CB CNC Part 18 – Connecting CNC Machine to Controller Enclosure

In this video I will connect the CNC enclosure to the CNC machine itself.

Ok I think what I need to do next is re-solder the correct aviation sockets.

The first thing I’m going to do is re-wire the stepper motor panel sockets from the four pin ones I used to test the motors, to five pin aviation sockets. I have used cable that can be shielded from electromagnetic interference. The extra pin on the panel mounts will be soldered to br aided shielding on the cables, and then go to a ground terminal within the enclosure.

I made a jig to hold the socket while soldering, by drilling a hole roughly the same size in a piece of ply. Once I tinned the contacts I soldered these together.

I also have to rewire one of the 4-Pin JST Connector to an extra cable as I am using two stepper drivers for each of the motors of the Y axis. When I originally tested the motors I connected those two steppers together, because that controller only had a total of three drivers.

So I put the crimp things in there and the idea is you just push the wire in and squeeze it. I have about 4mm of wire exposed.

I’m not doing a great job filming this – but you have to press the crimp twice. The first time you hold the crimp terminal in the appropriate jaws of the pliers, push the wire in without knocking the crimp out of the jaws, and do an initial crimping. That should hold the wire and crimp together loosely so you can move them further into the jaws, to a raised section which re-crimped the connection so it is even tighter and can fit into the plastic plug.

Ok this is better, it’s gone all the way in.

This is something I just figured out while making a lot of mistakes. So an alterative to make the JST connected up yourself is to buy them pre-assembled.

So all you’ll have to do is solder onto the ends – maybe cut it down and solder here. Another alternative is to just simply to wire directly to the stepper drivers.

I am now going to install all the proximity sensors to their mounting holes on the plates. I have two pairs of proximity sensors wired in parallel for the x and y axis, and a single sensor for the z. I use a thin offcut of profile to line up the holes in the extrusion with the plates, drilled those out by hand. I’m going to hide some of the wiring by passing them through the aluminium profile. This was something I overlooked when designing and cutting the plates, but will make the finished CNC machine look a lot neater.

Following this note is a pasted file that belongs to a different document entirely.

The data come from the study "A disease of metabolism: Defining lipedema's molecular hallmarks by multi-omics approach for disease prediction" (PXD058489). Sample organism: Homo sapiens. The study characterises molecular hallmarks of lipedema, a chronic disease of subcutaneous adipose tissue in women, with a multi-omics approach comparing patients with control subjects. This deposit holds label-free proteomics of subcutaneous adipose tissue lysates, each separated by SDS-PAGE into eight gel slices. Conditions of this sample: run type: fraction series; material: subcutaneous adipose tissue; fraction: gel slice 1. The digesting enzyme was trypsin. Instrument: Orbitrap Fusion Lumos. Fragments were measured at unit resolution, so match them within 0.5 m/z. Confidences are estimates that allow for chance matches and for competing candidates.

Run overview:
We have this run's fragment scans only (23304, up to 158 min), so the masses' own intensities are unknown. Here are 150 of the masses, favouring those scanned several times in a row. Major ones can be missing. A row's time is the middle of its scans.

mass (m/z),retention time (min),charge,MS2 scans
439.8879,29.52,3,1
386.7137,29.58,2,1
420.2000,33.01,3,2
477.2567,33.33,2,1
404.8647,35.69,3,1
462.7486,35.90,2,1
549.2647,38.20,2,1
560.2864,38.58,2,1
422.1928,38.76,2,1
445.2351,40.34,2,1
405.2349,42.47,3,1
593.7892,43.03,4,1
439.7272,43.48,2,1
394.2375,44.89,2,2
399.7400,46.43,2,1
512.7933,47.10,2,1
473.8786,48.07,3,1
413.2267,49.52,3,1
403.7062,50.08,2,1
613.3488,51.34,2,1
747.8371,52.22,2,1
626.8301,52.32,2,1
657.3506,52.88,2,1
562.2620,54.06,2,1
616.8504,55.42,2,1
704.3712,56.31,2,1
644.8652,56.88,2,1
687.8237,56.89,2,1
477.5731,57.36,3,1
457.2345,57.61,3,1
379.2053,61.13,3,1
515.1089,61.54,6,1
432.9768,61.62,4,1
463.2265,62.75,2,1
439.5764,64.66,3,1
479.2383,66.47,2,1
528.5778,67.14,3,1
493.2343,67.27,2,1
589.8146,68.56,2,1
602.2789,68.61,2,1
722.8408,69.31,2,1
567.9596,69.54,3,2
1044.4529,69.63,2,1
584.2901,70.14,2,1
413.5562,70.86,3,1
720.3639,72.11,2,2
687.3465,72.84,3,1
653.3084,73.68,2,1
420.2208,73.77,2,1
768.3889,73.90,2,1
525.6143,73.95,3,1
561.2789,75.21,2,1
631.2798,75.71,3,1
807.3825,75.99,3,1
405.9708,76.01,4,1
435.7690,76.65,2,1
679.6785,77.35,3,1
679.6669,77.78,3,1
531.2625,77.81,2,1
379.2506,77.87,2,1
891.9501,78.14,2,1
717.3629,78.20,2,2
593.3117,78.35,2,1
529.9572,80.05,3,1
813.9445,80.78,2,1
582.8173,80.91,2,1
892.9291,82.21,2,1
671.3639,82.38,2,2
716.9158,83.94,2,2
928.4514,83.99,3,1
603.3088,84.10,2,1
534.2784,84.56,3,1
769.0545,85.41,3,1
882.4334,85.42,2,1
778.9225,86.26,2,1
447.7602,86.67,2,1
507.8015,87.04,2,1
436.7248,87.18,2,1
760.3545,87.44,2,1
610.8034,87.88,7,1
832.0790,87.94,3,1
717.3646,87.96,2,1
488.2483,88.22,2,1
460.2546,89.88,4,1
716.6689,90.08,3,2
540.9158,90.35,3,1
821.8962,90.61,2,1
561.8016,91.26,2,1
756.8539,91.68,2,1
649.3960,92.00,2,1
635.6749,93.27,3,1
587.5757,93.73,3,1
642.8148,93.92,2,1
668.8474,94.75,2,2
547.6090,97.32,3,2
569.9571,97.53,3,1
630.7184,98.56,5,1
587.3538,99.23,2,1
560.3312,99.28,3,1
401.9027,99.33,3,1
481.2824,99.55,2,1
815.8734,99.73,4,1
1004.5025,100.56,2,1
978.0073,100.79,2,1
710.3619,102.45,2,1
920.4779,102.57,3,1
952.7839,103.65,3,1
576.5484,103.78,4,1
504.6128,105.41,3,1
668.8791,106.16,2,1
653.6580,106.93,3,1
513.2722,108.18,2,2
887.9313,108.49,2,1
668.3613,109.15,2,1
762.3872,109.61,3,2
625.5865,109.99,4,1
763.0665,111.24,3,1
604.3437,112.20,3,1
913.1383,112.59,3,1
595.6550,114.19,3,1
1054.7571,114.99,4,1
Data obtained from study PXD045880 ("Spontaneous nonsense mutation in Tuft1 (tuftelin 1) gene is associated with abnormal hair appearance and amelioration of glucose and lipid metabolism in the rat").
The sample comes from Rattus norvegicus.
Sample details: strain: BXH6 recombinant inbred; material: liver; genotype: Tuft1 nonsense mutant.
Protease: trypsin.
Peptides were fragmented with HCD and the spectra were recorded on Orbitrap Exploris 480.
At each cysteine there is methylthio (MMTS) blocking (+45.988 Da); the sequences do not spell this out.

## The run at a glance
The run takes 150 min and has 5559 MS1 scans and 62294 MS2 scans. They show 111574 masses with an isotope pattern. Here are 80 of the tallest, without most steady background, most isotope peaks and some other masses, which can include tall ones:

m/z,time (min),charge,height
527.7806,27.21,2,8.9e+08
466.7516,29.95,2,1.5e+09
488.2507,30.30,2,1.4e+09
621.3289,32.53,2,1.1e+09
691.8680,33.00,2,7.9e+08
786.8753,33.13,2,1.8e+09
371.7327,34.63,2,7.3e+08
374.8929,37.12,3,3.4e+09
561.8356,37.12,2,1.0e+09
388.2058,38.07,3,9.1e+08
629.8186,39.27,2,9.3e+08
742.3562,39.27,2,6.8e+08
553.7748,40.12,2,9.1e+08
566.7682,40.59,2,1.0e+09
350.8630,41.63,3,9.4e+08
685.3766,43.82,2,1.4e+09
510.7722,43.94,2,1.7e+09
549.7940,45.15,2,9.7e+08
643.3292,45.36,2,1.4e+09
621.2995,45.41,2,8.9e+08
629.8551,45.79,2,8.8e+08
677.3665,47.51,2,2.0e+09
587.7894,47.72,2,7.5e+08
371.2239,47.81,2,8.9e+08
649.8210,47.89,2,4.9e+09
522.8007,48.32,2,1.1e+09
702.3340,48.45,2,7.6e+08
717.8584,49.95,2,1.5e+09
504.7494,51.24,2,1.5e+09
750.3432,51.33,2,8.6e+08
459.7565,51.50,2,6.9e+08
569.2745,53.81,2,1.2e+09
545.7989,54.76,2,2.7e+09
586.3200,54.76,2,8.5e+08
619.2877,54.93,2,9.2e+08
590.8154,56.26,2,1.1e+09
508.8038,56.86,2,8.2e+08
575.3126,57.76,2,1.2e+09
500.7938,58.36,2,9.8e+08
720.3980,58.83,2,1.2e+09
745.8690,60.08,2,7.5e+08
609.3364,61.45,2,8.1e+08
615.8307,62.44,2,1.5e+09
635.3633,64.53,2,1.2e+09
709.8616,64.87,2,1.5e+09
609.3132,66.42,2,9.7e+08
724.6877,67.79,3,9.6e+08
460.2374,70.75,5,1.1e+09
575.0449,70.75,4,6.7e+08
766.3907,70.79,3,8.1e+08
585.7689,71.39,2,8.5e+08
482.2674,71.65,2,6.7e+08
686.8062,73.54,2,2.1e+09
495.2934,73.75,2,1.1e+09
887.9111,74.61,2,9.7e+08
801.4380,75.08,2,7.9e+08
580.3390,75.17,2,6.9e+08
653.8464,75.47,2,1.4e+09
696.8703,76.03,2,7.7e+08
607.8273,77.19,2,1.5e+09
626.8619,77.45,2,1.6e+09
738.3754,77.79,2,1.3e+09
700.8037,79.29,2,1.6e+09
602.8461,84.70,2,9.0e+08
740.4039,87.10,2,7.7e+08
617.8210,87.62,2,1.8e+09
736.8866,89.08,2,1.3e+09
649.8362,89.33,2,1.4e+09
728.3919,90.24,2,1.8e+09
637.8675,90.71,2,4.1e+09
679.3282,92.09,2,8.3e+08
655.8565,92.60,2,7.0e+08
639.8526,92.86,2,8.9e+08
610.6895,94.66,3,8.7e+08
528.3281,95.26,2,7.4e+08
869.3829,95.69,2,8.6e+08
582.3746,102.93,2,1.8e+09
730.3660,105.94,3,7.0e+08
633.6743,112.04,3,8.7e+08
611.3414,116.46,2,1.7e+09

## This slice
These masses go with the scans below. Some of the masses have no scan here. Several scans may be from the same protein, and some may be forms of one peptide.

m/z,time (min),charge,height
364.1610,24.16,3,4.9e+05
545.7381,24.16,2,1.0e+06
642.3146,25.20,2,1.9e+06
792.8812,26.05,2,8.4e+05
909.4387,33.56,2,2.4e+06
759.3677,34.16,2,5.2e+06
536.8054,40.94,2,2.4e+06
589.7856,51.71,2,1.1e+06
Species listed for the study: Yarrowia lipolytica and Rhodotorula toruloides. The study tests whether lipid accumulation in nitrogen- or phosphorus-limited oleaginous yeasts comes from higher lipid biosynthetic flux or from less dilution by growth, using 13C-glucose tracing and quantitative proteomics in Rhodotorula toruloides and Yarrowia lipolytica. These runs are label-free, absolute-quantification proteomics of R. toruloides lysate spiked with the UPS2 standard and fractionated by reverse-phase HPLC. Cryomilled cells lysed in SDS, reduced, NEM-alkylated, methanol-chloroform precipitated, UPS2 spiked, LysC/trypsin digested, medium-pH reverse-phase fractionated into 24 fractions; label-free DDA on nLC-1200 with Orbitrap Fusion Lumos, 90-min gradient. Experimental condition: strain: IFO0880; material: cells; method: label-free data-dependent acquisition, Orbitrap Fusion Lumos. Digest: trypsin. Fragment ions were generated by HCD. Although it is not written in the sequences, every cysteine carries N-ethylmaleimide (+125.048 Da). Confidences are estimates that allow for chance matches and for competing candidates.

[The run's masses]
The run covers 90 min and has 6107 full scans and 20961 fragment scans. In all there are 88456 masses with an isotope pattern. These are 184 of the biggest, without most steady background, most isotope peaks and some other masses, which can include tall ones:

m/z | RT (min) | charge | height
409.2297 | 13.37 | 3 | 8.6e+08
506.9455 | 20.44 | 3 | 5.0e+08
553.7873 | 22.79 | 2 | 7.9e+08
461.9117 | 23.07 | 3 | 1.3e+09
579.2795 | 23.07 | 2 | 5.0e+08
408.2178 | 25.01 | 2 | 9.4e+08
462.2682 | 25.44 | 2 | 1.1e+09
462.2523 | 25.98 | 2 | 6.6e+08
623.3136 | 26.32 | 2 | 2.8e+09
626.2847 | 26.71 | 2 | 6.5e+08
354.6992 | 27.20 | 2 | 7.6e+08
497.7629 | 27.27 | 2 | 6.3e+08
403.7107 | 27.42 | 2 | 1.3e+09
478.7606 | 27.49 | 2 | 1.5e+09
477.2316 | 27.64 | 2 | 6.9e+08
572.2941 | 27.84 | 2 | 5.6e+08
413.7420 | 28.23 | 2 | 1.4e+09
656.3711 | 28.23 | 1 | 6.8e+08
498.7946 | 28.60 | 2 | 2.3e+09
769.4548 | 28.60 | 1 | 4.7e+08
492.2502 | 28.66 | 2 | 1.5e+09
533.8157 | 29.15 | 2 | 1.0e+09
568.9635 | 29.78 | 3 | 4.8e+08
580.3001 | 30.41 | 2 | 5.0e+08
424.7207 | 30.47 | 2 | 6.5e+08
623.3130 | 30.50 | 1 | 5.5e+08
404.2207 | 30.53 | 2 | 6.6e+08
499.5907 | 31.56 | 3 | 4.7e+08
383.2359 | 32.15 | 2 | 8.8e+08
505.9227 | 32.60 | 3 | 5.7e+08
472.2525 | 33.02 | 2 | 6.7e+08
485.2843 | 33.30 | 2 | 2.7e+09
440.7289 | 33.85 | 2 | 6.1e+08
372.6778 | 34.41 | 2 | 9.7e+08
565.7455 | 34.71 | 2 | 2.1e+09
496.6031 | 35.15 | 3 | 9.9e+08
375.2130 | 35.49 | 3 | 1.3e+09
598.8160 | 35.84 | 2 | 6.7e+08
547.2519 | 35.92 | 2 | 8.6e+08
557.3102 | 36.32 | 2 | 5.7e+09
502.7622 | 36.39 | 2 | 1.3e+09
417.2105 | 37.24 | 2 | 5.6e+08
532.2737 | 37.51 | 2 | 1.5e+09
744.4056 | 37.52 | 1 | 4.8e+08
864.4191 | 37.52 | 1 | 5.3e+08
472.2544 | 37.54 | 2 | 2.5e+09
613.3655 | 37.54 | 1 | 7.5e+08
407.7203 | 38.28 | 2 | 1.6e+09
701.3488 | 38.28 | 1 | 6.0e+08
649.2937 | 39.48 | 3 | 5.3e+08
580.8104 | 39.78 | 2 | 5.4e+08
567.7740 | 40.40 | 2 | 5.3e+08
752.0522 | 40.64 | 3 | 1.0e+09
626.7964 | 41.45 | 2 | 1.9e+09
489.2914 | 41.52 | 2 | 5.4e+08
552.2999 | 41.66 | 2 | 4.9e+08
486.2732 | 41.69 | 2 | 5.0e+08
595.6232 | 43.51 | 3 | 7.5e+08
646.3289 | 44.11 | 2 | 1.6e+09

I’m just going to feed this through and make sure it comes out of the other side.

I’m also going to also shield the proximity sensor cables with separate copper braided sleeve which will go over the cable.

Ok I’ve been popping the sensors in their mount. I’ve also go this braided copper sleeve which is tinned – that’s why it’s this colour.  Which I’m going to put on the cables before I solder the extensions onto the panel mounts. And the reason I’m using this is to shield the wiring so I reduce interference causes me problems.

When I had the braiding the entire piece of aluminium will act like a faraday cage, shielding the wire.

I just need to connect the braid on these two to that one.

So from the proximity sensors, the brown goes to red, the blue goes to black, and the black goes to green and I’m not using the white cable because I only need three cores.

  • Brown/Red = Power
  • Blue/Black = Ground
  • Black/Green = Signal

I’m just going to wire the panel mount socket to the wire for the… this particular one, and if it works I will do the rest.

Ok so before I put the heatshrink on and screw it all together I’m going to just plug it in and check that it works.

So it’s really important to make sure all the proximity limit switches are plugged in, otherwise the controller will assume there is a break in the circuitry because they are connected and there won’t be any homing. So I’ve done these two which are the X and Y and I just  need to do work out the length and solder the Z. These are inductive so I need to put some metal maybe a screw or something in there. Unfortunately I didn’t put a mount here for the z axis so for now I’ll just cable tie that on.